The human eye
The human eye is a highly developed sensory and visual organ which can absorb light stimuli and transmit it to the brain for processing. It enables us to perceive information where visible light is present, allowing us to orient ourselves in our environment. In addition to our spatial vision, visual acuity, field of vision, and the perception of colors are of great importance when considering the functions of the human eye.
As long as the axis length of the eye and its refractive power are balanced, the eye is considered to have ideal vision and does not need a visual correction (an emmetropic eye). With this ideal vision, incident light rays portray a sharp image on the retina.
Nearsightedness (also known as myopia) is a disproportion between the length of the eye and the refractive power of the eye’s optical system. If the eye has an extension of 1mm, this would correspond to about three dioptres of nearsightedness.
For a person experiencing nearsightedness, an image is already created in front of the retina, giving off a visual impression that is blurred. If, however, an object such as a book is being viewed at the correct distance from the eye (and also in the vicinity) a sharp image is created. As the name suggest, a nearsighted person can see things that are near, whereas things in the distance are blurred and out of focus.
With farsightedness (also known as hyperopia), the eye is too short in comparison to its refractive power. Cases of a lower refractive power of the eye are much rarer. When looking into the distance, the light rays fall almost parallel into the eye and would unite in the eye of a farsighted person only behind the retina to form an image.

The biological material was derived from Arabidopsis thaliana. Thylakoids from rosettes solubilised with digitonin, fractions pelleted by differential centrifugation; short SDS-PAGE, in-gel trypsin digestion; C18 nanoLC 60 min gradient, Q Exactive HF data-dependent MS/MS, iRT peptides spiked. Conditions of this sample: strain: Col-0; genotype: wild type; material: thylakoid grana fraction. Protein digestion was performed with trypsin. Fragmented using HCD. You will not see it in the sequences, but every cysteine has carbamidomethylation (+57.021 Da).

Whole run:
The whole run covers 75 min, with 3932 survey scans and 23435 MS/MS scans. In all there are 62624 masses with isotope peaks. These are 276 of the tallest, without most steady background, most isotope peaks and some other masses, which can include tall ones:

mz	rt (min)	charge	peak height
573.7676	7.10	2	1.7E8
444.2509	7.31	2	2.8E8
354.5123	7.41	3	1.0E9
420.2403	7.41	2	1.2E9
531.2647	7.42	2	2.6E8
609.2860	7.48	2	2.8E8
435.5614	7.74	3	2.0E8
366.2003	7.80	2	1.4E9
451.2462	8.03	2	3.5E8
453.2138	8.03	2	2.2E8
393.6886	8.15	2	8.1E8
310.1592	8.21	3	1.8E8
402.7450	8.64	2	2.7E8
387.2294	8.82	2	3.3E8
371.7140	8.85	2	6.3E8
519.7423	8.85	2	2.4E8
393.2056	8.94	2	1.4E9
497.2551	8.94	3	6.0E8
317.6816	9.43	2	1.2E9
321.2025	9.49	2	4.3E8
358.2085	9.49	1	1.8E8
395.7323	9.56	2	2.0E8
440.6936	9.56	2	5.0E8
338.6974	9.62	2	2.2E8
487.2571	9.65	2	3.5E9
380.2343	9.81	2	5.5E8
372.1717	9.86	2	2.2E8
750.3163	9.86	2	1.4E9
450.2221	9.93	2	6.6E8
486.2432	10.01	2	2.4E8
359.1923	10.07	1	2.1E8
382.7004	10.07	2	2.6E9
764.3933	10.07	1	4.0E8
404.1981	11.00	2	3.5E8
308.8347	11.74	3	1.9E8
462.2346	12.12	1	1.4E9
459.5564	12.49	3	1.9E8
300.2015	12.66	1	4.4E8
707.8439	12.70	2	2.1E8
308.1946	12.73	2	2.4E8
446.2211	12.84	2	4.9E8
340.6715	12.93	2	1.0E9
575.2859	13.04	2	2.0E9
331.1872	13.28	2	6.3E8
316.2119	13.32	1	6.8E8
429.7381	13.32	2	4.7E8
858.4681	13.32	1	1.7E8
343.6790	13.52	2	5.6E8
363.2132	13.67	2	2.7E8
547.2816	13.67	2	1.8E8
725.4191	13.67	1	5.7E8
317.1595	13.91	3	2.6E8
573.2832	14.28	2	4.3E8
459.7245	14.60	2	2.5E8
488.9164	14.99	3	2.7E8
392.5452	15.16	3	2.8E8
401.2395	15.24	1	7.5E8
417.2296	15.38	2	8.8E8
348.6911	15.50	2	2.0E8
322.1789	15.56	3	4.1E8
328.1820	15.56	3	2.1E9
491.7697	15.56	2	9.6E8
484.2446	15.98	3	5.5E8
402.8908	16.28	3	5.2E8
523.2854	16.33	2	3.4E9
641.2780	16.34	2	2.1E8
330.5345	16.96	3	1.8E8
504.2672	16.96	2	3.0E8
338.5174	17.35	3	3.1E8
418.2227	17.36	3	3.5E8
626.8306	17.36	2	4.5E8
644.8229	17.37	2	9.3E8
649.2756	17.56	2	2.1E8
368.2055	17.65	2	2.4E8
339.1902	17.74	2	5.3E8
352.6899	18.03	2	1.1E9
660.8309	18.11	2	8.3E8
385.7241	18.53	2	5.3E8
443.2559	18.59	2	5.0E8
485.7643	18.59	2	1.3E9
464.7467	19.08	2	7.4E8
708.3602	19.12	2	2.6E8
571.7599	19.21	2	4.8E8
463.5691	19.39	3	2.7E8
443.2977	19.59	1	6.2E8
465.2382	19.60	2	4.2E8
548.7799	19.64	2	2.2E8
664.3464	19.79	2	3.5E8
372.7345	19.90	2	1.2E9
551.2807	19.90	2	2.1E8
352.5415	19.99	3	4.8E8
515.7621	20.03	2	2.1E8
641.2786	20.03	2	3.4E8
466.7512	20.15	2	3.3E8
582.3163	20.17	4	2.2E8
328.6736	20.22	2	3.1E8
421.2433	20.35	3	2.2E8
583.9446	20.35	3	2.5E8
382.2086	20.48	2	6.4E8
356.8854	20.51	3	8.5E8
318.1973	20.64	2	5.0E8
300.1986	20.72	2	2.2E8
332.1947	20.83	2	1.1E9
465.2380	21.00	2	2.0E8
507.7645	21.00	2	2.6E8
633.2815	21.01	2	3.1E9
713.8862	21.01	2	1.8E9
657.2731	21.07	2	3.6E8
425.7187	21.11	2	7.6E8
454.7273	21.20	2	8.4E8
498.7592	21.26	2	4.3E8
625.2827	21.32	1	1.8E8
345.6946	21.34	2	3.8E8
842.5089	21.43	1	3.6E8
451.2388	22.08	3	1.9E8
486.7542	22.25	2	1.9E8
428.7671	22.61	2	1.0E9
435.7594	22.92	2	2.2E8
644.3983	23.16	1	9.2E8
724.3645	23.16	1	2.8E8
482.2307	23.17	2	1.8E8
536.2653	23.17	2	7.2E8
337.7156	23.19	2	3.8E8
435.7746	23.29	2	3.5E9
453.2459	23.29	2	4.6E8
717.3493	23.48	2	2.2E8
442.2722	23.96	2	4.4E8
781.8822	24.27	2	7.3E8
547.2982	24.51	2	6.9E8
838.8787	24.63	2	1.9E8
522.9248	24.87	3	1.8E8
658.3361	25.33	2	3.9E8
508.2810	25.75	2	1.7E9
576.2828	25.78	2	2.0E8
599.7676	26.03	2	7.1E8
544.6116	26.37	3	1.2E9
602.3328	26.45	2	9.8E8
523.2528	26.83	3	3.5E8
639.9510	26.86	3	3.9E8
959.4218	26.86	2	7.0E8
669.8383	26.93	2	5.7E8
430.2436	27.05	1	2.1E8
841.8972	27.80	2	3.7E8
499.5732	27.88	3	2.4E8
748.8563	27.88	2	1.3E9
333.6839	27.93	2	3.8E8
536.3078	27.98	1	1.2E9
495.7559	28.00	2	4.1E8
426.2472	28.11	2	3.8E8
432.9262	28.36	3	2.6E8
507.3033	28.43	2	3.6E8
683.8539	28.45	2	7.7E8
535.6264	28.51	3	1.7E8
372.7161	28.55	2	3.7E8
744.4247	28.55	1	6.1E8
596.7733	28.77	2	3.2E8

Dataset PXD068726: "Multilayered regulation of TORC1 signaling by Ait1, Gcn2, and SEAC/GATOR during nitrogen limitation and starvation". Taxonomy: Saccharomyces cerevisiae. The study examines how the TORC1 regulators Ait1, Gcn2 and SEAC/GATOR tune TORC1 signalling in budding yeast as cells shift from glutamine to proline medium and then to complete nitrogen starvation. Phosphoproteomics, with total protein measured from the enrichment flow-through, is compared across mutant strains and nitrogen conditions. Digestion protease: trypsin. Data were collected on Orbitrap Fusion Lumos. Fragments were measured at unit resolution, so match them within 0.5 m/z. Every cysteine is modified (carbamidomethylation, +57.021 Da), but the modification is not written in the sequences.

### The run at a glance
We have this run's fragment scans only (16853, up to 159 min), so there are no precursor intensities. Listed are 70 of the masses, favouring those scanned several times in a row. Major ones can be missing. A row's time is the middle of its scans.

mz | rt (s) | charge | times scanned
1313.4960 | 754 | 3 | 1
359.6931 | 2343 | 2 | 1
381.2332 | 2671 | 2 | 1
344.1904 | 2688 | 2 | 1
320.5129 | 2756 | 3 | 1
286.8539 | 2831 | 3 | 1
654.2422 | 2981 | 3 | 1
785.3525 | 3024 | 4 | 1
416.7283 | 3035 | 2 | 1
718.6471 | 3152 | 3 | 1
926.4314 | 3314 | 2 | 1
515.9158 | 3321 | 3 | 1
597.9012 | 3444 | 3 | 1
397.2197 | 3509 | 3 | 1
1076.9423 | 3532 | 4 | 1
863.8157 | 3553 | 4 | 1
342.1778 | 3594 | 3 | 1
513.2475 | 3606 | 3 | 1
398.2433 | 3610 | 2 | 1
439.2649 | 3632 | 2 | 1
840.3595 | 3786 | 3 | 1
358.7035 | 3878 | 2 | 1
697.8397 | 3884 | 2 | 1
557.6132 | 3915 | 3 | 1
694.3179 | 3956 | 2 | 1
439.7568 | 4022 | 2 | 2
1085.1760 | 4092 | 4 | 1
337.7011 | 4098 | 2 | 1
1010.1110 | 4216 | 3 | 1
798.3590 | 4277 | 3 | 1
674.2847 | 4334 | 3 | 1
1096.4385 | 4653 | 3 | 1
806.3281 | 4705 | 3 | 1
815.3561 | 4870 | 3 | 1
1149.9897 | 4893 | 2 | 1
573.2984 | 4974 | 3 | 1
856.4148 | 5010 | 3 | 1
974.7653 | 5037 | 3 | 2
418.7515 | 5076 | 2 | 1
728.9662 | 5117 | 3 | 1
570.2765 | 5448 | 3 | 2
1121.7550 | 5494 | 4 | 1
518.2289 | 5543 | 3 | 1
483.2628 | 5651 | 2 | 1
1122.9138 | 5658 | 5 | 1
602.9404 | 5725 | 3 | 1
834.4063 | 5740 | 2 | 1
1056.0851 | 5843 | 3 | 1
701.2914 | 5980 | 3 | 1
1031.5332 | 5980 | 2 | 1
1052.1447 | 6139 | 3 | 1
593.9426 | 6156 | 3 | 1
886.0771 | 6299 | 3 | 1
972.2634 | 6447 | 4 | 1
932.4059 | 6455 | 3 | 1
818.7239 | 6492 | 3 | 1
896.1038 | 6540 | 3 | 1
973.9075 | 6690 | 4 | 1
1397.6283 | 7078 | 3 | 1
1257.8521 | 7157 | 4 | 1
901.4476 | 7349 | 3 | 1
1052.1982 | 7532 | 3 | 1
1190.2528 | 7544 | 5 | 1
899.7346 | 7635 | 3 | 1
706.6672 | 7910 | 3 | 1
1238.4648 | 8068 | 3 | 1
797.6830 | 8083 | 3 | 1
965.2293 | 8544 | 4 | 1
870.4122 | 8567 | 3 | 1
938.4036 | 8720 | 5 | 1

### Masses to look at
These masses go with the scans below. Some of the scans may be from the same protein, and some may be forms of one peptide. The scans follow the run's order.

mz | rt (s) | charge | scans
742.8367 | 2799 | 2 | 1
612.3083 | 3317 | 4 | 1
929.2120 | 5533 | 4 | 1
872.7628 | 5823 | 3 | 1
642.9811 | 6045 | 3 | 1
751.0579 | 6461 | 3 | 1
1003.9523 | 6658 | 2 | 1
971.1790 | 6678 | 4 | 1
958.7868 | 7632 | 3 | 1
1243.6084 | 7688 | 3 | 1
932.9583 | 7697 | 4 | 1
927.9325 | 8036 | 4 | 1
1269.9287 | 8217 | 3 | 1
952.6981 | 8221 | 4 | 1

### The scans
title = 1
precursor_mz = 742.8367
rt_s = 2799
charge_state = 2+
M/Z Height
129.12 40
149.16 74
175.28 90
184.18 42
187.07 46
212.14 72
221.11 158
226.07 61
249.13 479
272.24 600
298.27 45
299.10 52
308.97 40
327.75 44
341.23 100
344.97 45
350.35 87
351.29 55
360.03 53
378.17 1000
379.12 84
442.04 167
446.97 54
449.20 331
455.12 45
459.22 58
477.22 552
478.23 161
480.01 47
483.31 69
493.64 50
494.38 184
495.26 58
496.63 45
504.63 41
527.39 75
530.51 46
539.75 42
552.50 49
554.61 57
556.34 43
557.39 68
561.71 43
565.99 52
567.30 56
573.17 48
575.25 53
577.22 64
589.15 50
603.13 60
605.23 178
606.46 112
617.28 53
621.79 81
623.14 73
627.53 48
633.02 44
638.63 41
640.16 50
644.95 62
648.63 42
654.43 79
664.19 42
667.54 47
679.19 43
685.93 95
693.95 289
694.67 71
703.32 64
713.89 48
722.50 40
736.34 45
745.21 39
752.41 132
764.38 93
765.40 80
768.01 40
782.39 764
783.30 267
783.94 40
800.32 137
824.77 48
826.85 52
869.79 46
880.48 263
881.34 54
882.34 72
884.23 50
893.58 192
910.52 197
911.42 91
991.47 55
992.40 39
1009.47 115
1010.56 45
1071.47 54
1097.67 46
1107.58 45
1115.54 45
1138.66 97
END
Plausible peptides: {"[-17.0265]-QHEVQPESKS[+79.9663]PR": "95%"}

Farsighted people keep the book as far away as possible in order to read the words clearly. During youthful years, objects can still be recognized well in the distance – a mechanism called accommodation. Over time, the elasticity of the eye’s lens diminishes causing the compensation of this mechanism to come to a standstill.
Corneal curvature (also known as astigmatism causing blurry vision) is a particular refractive error of the eye. The light rays emitted by an object in our field of vision are not bundled into a point along the retina, but are instead constructed into a focal line.
In detail, a ray of light enters the eye parallel to what is known as the optical axis. The light rays are then being refracted in varying degrees. As a rule, one plane of incidence can be determined with a maximum refractive power and one with a minimum refractive power. The difference between these two so-called main points is called the strength of astigmatism.
Age-related vision problems
An age-related visual problem (also known as presbyopia) is the progressive, age-related loss of the eye’s ability to adapt its near vision by means of a mechanism called accommodation. Seeing things sharply in the near vicinity is no longer possible without a suitable correction (e.g. reading glasses).
Presbyopia is not a disease. It is a normal, functional restriction that comes with age and becomes more noticeable from the age of 40. This leads to symptoms such as reading texts at a further distance in order to see clearly. Presbyopia does not influence an already existing visual disorder. It does, however, always require an additional correction for proximity.
Laser eye surgery
Correcting a visual disorder
The PRK is particularly suitable for patients with thin corneas, since no flap is formed for laser eye treatment. The method is therefore also popular with contact athletes, police and fire fighters.
Femto-LASIK is a particularly gentle eye laser procedure. Due to the formation of the flap, the method is particularly gentle and painless. You can see clearly on the next day.
EVO Visian ICL
The implantable contact lens is made of Collamer and is placed minimally invasively and invisibly behind your iris. The EVO Visian ICL is completely reversible and can be customized for your ametropia.